After much delay, Colombia is finally tackling its hippo problem


Drug baron Pablo Escobar once brought four African hippos to Colombia for his own private zoo and now they are a multi-tonne problem.

Escobar, the head of the powerful Medellín cartel, was shot dead in 1993, but his hippos remain and have since become an outsize pest, disrupting the local ecosystem, destroying fields and endangering residents.

The government long delayed tackling the invasive species but has now come up with a range of solutions, starting with sterilization.

“Surgical sterilization is just one of the three measures envisaged by the Ministry of the Environment as part of the plan to manage and check hippos in Colombia,” says Colombian Environment Minister Susana Muhamad, who presented the plan.

Further steps are to include the euthanization and relocation of the animals.

Drug lord, narcoterrorist and politician Escobar brought the hippos to Colombia during the 1980s, to live alongside elephants, giraffes, kangaroos and other exotic animals in his private zoo on the luxury estate Hacienda Napolés, outside Medellín.

When Escobar was killed by security forces in 1993, the hippos were left to fend for themselves and the past 30 years saw the original four reproducing vigorously and spreading nationwide.

More than 160 specimens are said to currently live around the Rio Magdalena river where they are finding plenty of food and water and the climate is favourable.

With no natural enemies and without intervention, the population could grow to 1,000 animals by 2035, the minister says. She warned that such a development could threaten the original diversity of species.

Hippos, after all, can pollute the soil and water, unbalance the ecosystem and endanger local residents.

So far, though, many people have become accustomed to the animals and even use them for tourism.

But the risk of an attack remains. “You have to be very careful,” says biologist David Echeverri from the Cornare regional environmental centre. Even if they appear to be a calm species, hippos are actually unpredictable.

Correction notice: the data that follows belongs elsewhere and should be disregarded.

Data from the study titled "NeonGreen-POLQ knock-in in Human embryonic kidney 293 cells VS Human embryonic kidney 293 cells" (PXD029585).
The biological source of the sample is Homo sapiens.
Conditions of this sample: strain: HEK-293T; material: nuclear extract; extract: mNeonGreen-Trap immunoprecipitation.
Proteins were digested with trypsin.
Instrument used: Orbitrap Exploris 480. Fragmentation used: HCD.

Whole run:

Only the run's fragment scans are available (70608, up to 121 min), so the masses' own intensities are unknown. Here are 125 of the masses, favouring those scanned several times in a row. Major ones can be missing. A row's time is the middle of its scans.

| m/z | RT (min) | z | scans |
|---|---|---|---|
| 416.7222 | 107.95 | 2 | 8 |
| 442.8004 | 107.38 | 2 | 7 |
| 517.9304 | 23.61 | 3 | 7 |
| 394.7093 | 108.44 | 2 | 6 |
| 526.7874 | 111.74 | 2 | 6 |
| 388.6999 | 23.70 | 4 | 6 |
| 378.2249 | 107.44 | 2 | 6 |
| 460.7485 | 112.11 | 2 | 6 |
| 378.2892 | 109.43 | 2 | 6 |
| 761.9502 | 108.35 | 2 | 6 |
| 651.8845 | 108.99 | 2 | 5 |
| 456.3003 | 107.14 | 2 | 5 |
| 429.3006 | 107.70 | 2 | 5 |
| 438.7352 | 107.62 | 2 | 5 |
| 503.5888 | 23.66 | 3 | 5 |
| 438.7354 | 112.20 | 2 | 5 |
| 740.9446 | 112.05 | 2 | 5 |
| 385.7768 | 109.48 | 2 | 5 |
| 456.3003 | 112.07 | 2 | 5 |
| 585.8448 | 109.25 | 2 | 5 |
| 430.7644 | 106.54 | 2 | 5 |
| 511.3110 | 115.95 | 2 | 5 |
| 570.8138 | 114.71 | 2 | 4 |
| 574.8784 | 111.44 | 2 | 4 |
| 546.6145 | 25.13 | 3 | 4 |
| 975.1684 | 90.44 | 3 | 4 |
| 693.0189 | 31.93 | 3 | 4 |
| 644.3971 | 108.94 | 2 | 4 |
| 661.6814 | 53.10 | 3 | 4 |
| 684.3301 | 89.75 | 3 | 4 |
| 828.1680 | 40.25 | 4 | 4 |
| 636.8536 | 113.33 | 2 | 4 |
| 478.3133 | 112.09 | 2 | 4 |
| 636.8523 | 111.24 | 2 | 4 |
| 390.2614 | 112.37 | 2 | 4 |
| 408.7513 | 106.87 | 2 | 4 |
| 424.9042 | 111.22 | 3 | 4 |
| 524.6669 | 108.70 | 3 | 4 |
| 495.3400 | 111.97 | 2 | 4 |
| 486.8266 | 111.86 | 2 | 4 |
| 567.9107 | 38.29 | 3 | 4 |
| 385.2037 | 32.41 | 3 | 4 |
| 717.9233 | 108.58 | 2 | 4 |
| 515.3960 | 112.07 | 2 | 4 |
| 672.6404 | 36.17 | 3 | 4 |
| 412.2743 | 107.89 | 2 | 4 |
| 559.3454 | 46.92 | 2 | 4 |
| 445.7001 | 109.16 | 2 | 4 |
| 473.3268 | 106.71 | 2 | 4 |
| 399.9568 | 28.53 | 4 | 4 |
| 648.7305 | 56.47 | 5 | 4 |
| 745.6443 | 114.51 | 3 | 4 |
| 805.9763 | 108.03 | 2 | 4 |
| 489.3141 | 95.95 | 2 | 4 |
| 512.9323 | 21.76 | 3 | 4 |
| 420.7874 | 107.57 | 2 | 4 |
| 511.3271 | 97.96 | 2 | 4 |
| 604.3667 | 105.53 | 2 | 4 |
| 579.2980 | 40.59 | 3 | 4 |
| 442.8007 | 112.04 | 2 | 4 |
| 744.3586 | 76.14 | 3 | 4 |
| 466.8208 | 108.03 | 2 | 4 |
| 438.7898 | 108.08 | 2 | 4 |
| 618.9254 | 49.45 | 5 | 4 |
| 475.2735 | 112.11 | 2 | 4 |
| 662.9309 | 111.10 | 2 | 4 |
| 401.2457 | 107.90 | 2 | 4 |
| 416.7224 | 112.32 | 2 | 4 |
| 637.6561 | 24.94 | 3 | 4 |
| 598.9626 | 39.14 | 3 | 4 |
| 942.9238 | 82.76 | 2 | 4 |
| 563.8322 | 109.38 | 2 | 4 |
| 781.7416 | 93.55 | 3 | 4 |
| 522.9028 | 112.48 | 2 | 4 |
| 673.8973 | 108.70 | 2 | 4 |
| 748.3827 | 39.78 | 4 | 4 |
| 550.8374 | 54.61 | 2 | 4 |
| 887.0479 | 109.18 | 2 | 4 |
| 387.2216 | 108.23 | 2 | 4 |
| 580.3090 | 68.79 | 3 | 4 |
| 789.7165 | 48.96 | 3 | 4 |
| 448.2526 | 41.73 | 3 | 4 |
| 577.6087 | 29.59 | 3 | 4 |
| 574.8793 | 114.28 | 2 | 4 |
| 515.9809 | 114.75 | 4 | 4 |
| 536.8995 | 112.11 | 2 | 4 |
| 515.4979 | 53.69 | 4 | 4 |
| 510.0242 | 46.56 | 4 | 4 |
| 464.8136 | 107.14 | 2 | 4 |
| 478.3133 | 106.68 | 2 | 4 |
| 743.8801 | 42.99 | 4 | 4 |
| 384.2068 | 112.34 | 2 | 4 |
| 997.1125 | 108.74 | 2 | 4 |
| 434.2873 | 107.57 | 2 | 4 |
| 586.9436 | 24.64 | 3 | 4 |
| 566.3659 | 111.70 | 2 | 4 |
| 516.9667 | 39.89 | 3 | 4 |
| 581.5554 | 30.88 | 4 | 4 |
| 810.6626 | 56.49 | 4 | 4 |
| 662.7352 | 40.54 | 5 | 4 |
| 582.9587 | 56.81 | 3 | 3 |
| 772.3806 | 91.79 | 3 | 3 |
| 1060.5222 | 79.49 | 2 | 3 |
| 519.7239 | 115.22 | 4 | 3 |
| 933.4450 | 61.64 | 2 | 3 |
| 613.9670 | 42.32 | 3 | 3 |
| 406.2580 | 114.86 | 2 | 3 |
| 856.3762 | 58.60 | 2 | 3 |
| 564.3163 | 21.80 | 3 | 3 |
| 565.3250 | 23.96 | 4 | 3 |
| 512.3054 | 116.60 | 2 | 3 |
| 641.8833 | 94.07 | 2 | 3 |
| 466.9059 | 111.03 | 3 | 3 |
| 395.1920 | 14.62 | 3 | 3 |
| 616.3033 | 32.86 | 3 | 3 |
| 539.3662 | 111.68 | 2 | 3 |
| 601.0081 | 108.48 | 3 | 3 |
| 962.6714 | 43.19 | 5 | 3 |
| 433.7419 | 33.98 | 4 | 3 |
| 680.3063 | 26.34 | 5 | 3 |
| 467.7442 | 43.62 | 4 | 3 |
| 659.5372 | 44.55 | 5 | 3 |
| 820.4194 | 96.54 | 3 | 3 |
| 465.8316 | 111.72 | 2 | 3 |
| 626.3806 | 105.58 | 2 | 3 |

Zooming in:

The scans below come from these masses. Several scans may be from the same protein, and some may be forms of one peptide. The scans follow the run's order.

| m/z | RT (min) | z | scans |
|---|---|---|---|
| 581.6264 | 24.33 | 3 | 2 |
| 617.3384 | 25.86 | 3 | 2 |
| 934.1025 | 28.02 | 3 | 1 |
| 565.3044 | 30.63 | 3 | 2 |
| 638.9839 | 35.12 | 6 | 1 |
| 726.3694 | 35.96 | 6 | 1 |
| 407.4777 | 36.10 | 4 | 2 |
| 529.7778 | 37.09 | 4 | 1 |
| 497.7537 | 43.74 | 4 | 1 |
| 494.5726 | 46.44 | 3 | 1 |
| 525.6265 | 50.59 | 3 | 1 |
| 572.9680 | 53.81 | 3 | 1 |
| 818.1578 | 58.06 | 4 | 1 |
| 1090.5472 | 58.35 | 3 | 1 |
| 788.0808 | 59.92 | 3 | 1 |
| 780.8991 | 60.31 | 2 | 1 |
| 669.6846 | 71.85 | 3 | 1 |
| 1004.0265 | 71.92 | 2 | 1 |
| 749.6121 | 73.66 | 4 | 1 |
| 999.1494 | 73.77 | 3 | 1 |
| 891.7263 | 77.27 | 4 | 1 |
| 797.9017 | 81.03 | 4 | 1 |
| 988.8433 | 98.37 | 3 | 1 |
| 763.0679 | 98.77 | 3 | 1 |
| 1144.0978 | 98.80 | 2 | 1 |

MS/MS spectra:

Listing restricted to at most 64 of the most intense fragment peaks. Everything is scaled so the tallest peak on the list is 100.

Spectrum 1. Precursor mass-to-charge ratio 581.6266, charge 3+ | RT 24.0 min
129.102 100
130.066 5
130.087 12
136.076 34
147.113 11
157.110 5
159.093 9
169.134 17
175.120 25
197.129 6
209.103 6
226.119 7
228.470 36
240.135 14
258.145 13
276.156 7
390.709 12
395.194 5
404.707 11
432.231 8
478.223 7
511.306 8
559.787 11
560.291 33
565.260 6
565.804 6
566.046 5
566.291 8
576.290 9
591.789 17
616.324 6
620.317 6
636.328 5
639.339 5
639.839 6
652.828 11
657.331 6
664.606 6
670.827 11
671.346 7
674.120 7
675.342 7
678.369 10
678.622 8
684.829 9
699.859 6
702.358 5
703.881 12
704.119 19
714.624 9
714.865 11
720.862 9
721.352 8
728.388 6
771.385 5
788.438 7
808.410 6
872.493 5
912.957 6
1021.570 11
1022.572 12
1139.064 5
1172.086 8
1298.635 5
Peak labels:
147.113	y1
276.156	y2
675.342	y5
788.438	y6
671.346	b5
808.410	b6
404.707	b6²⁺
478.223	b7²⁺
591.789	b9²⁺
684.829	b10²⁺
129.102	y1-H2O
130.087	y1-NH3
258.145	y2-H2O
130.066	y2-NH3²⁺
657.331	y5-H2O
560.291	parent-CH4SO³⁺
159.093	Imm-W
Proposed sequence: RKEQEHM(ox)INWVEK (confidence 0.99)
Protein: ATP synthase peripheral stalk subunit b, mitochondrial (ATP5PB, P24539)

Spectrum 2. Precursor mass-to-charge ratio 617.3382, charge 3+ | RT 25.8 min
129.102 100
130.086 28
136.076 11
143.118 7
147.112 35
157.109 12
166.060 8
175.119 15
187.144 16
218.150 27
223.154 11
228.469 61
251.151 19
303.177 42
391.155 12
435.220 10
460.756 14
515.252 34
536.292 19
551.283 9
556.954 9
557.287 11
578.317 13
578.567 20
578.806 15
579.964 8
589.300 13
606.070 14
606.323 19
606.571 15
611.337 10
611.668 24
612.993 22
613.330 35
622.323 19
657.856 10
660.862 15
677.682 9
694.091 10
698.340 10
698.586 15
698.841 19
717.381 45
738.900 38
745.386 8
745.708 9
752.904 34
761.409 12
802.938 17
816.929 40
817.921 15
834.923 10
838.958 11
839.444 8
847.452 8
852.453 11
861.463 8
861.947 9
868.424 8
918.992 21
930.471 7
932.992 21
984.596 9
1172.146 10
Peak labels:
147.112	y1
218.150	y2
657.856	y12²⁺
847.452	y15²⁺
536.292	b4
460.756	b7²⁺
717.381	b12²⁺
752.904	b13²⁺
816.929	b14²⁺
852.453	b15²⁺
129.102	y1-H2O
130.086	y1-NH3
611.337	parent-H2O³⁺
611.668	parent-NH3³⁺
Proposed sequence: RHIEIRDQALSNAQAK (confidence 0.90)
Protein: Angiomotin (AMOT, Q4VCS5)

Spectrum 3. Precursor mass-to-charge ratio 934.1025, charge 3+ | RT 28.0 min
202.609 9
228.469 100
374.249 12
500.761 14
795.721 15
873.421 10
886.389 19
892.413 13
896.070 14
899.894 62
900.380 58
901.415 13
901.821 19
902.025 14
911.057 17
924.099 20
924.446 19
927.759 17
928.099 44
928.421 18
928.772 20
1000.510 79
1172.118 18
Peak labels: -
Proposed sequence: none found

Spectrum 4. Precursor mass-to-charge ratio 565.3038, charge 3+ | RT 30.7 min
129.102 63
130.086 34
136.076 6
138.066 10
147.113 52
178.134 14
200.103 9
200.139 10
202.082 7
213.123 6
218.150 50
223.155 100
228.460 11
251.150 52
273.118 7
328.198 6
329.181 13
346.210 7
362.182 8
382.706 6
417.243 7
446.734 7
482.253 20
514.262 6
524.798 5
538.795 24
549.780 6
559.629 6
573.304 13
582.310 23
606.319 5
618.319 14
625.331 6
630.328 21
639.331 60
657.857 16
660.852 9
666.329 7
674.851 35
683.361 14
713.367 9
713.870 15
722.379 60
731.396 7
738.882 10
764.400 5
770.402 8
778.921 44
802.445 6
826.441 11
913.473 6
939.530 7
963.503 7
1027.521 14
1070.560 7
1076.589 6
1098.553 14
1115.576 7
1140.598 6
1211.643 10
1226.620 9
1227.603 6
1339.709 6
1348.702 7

Their weight means they are able to capsize boats.

One way to slow their spread is sterilization, albeit a “complex and costly process” according to the Ministry of the Environment. “There is a risk that the animals will die, that they will have an allergic reaction to the anaesthetic or that the human team on site will be endangered,” the minister says.

Sterilizing a hippopotamus costs an average of 40 million pesos (around $10,302).

The government wanted to sterilize 20 animals by the end of 2023 and 40 per year after that.

But further measures are needed beyond sterilization, leading the government to look to relocations. Talks are currently being held with Mexico, India and the Philippines. India has already offered to take in 60 animals.

There are also plans to assess how the animals can be euthanised under moral aspects and the ministry is working on an ethical euthanasia protocol for this purpose. No details have yet been released.

Leaders in the past have also attempted to address the burgeoning population. “There is not one measure that would be effective enough to guarantee that they stop reproducing,” says Echeverri.

Simply shooting the hippos, which researchers have already recommended, is out of the question for the state of Antioquia and other animal-loving Colombians.

There was massive outrage nationwide when Pepe, a stray hippopotamus, was shot on ministry orders in 2009 and soldiers posed with the slain animal.

Meanwhile, sending the hippos to Africa could do more harm than good, specialists fear.

“When we transport animals or plants from one place to another, we also transport their pathogens, bacteria and viruses,” says biology professor María Ángela Echeverry from the Javeriana University in Bogotá. “We could bring new diseases to Africa.”

These complexities are partly why the country has been waiting a long time for a plan to tackle this problem.

“None of the three measures is effective on its own, but it is important that they are implemented simultaneously,” says the minister. “We are in a race against time here.”

A hippo roaming around the Hacienda Naplés, the former luxury estate of Colombian drug lord Pablo Escobar. Sinikka Tarvainen/dpa

Fishermen on Colombia’s Rio Magdalena river. Drug lord Pablo Escobar brought four hippos to Colombia during the 1980s, to live alongside elephants, giraffes, kangaroos and other exotic animals in his private zoo on the luxury estate Hacienda Napolés, outside Medellín. After his death, the hippos escaped and have since proliferated vigorously, with many said to live around the river. Luis Bernardo Cano/dpa

A hippo statue inside the Hacienda Nápoles, the former estate of Colombian drug lord Pablo Escobar and home to his private zoo, now a popular spot for observing hippos. Luis Bernardo Cano/dpa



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